Berlin - a literary guide

Our literary guide to Berlin explores this iconic city through the eyes of the writers who have left an indelible mark in our consciousness and understanding of the city.

Above: Eldorado nightclub interior

Christopher Isherwood in Berlin

In 1929 Christopher Isherwood followed his friend WH Auden to the city, where the liberal Weimar Republic offered a small island of permissiveness, in contrast to most countries (including England) at the time where homosexual activity was illegal.

As he recalled much later in his autobiography, written in the third person: ‘To Christopher, Berlin meant boys.’

Christopher Isherwood (left) with W H Auden

When Isherwood first arrived in March 1929, aged 25, he stayed for a week with Auden. By the time of his third visit, in November, he had decided to stay indefinitely. In December 1930 he took up lodgings at Fraulein Thurau’s boarding house at Nollendorfstraße 17, in the Schöneberg area of Berlin, a district to the south-west of the city centre. 

In the 1920s (and again now) Schoneberg was the hub of the city's gay community, which in turn centred on the Eldorado nightclub, just around the corner from Nollendorfstraße. 

The plaque on the building, with (regrettably!) incorrect dates

This is where the story begins in his semi-autobiographical account of his time in the city, Goodbye to Berlin

I am a camera with its shutter open, quite passive, recording, not thinking. Recording the man shaving at the window opposite and the woman in the kimono washing her hair. Some day, all this will have to be developed, carefully printed, fixed.

This collection of stories offers a vivid portrait of the city with many finely drawn characters, each in their own way struggling to survive and adapt amidst the chaos and mounting tension - some being raided or ‘in hourly danger of arrest’, others quietly changing their spots. 

Amongst the latter was ‘Herr Issyvoo’s’ landlady Frl. Schroeder, for example, retreating to an ever smaller part of the house in order to accommodate the increasing numbers of tenants necessary to make ends meet, and reorienting her outlook to fit in with the prevailing climate:

This morning I even heard her talking reverently about ‘Der Fuhrer’ to the porter’s wife. If anybody were to remind her that, at the elections last November, she voted communist, she would probably deny it hotly, and in perfect good faith. She is merely acclimatising herself, in accordance with a natural law, like an animal which changes its coat for winter. Thousands of people like Frl. Sbroeder are acclimatising themselves. After all, whatever government is in power, they are doomed to live in this town.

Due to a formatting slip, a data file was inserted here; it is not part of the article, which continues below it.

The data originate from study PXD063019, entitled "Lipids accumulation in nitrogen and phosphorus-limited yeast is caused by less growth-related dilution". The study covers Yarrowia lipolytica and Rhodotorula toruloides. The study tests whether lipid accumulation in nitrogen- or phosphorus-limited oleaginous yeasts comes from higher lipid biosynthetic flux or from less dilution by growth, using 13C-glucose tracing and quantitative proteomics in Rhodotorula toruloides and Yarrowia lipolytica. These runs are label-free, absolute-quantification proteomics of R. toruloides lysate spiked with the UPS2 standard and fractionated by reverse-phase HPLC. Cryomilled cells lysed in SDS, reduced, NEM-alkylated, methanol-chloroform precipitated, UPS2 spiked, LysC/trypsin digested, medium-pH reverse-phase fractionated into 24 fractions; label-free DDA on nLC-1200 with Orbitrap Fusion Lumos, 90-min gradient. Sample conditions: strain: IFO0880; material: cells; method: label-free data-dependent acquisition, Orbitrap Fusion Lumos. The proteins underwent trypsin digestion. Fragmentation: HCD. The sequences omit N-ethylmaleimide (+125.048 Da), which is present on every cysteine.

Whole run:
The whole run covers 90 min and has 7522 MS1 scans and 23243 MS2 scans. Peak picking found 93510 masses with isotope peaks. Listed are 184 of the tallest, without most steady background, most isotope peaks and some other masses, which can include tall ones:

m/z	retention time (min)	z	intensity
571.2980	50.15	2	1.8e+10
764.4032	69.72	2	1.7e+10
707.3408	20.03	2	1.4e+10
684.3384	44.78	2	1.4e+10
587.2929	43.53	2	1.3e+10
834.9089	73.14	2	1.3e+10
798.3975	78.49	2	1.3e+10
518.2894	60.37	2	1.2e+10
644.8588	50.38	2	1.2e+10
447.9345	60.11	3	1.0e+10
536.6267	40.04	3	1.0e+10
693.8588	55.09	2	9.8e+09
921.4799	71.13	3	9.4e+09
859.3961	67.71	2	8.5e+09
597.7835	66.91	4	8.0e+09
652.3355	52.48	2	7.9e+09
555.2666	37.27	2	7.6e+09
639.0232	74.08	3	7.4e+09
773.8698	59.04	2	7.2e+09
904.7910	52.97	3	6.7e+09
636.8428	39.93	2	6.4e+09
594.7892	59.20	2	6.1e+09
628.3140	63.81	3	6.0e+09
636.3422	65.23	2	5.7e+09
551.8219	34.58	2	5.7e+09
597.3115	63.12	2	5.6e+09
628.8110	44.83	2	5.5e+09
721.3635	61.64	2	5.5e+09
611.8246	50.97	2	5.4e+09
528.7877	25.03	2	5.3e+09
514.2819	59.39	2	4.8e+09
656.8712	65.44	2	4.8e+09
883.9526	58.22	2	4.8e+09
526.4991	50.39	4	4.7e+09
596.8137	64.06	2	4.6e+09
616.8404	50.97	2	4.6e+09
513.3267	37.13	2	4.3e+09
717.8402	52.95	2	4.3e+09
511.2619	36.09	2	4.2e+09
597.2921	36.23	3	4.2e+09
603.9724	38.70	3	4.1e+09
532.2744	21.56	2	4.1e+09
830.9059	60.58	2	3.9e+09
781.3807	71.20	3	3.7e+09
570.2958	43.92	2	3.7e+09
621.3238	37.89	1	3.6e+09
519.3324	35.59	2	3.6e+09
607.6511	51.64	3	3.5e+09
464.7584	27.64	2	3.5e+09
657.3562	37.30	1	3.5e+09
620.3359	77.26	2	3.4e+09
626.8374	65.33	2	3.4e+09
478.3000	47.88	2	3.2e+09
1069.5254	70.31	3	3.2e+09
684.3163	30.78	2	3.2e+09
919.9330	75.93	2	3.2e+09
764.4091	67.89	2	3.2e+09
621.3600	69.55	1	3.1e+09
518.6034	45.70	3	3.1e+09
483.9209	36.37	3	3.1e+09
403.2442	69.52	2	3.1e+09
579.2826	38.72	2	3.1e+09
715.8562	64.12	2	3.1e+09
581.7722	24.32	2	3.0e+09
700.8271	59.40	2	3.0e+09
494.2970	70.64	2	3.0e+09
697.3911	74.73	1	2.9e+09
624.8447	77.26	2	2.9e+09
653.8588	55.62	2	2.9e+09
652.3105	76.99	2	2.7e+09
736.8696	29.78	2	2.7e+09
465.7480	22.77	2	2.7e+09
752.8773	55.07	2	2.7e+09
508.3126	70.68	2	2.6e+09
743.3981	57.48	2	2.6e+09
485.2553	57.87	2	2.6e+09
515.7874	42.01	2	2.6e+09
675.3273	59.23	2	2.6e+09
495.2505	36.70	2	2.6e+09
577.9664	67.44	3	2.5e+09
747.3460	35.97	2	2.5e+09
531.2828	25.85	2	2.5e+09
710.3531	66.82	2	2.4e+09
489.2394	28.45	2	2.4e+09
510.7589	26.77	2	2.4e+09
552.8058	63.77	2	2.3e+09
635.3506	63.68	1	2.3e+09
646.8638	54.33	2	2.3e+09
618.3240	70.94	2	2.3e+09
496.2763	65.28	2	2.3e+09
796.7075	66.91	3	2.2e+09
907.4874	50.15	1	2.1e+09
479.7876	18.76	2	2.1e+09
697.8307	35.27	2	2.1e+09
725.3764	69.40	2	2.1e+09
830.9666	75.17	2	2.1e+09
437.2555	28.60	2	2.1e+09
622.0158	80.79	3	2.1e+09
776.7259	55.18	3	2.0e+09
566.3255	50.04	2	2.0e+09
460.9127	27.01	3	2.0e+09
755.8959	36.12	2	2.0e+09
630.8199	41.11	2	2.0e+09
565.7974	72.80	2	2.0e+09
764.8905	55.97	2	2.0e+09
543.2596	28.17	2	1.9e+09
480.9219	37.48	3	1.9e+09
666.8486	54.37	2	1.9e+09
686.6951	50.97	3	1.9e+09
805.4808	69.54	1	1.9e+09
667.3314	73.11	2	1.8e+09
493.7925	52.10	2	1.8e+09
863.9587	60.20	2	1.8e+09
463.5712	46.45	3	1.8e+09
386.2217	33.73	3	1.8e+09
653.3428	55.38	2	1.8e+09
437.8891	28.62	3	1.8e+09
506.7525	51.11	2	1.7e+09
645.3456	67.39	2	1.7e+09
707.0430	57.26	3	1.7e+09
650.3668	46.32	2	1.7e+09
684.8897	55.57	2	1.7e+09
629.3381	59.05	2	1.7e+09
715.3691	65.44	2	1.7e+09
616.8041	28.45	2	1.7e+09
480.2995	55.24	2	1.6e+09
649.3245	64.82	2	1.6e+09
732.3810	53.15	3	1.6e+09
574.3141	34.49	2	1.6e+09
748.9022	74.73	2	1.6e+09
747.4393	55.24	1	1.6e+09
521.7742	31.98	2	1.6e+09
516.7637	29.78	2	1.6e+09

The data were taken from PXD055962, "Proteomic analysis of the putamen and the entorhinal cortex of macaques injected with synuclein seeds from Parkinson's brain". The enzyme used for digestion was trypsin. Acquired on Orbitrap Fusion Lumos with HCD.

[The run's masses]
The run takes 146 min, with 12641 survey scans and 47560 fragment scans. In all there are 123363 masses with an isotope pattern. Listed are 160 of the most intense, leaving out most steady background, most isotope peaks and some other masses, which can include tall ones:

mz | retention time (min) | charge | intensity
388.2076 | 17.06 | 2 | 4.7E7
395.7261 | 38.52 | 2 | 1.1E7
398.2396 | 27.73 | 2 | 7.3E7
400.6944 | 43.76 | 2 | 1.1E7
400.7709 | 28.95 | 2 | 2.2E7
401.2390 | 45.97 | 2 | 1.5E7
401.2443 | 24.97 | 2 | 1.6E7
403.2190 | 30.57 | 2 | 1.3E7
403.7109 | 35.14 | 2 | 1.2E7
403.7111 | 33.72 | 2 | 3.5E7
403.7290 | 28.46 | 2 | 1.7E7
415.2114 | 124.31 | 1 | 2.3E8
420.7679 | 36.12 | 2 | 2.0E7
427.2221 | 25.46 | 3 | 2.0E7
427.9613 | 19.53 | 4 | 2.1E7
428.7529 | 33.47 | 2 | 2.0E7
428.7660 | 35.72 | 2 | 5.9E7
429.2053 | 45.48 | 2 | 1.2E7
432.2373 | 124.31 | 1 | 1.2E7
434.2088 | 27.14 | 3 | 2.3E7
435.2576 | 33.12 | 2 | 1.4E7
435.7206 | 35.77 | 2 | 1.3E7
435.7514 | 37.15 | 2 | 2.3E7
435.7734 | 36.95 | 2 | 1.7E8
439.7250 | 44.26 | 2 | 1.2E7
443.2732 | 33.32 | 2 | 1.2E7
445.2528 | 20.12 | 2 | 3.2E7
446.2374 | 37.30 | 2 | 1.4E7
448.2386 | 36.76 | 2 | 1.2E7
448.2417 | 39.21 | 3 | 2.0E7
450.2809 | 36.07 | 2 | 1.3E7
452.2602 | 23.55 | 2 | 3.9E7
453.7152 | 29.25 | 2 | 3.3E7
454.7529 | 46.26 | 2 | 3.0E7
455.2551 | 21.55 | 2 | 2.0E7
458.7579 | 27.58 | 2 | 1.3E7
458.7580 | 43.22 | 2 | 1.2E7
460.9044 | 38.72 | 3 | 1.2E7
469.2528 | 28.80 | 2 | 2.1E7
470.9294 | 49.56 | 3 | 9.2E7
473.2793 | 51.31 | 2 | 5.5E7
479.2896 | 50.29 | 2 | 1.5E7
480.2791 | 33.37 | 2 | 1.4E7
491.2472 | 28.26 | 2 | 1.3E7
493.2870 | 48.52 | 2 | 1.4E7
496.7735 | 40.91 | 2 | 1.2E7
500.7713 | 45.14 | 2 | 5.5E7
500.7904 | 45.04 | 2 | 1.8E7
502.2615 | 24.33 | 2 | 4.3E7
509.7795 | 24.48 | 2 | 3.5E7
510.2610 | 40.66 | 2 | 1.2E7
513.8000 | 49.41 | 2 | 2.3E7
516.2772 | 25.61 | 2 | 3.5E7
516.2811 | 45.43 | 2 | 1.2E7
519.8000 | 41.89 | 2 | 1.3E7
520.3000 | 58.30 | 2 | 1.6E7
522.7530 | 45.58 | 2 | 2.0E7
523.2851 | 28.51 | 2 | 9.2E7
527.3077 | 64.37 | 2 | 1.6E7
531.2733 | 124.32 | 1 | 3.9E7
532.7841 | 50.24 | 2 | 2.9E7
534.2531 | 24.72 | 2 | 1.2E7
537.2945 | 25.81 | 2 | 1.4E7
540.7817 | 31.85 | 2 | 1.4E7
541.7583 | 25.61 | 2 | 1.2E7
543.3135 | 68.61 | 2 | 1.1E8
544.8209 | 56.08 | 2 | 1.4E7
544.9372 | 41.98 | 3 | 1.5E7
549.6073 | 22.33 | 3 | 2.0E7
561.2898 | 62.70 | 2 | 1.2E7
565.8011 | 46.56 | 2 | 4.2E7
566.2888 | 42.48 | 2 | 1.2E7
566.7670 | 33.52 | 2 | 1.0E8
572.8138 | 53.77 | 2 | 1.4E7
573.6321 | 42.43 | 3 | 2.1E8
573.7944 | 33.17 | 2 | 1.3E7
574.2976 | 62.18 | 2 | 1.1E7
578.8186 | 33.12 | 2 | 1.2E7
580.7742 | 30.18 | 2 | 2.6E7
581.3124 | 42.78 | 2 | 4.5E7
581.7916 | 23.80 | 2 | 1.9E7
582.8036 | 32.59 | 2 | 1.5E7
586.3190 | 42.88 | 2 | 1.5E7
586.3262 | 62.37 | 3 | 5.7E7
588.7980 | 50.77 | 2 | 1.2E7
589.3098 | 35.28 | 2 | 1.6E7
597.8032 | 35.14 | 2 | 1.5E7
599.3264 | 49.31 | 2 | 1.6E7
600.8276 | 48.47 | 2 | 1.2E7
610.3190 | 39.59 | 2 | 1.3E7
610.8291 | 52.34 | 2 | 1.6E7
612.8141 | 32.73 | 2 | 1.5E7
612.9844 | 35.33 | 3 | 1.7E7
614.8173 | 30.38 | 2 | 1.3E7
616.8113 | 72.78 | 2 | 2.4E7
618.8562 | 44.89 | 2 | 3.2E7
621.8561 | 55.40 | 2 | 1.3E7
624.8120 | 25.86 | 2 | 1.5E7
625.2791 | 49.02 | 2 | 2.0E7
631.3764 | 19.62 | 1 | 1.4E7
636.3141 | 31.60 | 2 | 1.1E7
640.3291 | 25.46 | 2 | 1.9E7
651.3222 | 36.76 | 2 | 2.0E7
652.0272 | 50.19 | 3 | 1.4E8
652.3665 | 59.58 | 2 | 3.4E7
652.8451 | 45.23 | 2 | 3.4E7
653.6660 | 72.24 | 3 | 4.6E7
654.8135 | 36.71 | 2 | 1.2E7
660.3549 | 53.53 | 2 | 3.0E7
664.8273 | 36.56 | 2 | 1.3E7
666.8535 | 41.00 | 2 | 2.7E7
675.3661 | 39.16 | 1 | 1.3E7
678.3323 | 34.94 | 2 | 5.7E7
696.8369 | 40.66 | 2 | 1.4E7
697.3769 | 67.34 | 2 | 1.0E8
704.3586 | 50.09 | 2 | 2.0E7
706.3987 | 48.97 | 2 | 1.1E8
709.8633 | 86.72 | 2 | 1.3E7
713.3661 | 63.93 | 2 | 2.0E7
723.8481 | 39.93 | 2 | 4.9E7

Life is a cabaret, old chum

Of all the characters, the irrepressible nightclub singer Sally Bowles, with her ‘air of not giving a curse what people thought of her’ has become the most famous. She originally appeared in a novella Sally Bowles, published by the Hogarth Press in 1937; the story was later republished as part of Goodbye to Berlin.

The character of Sally was partly modelled on Jean Ross, who was also a lodger at Nollendorfstraße 17. She was in town working as a nightclub singer, and also performed in the chorus in Max Reinhardt's production of Offenbach's The Tales of Hoffmann, though much more politically engaged than the Sally Bowles of the book.

Sally Bowles became the central character in the John Van Druten play I am A Camera and the Broadway musical and Oscar-winning film Cabaret, in which she is portrayed in a spellbinding performance by Liza Minnelli. 

Divine decadence, darling!

In the late 1920s and early ’30s the many nightclubs and cabarets in the area, such as the Eldorado on Motzstraße, attracted the most outrageous and unconventional characters of the time, and featured leading performers such as Marlene Dietrich.

But in 1933, as the Nazis consolidated their grip on power and initiated outright persecution of the Jews and other minorities, they began closing down the nightclubs and boy bars. Joseph Goebbels established the Reichsmusikkammer (Reich Chamber of Music) which forbade the broadcasting of American Jazz. The Eldorado was closed down and turned into the local Nazi party headquarters.

Isherwood left to travel around Europe with the young German with whom he had fallen in love, Heinz Neddermeyer.

The Speiskammer Bio Supermarket now occupies the Eldorado site. They have retained the name and have a small display of period photographs in the foyer.

My knowledge of Isherwood’s Berlin is much indebted to Brendan at Cabaret Berlin who gave me a tour of the area. If you are able to visit the city, don’t miss Brendan’s tour of the Schöneberg. Highly recommended.

Coming soon: Philip Kerr's gumshoe Bernie Gunther and Alfred Döblin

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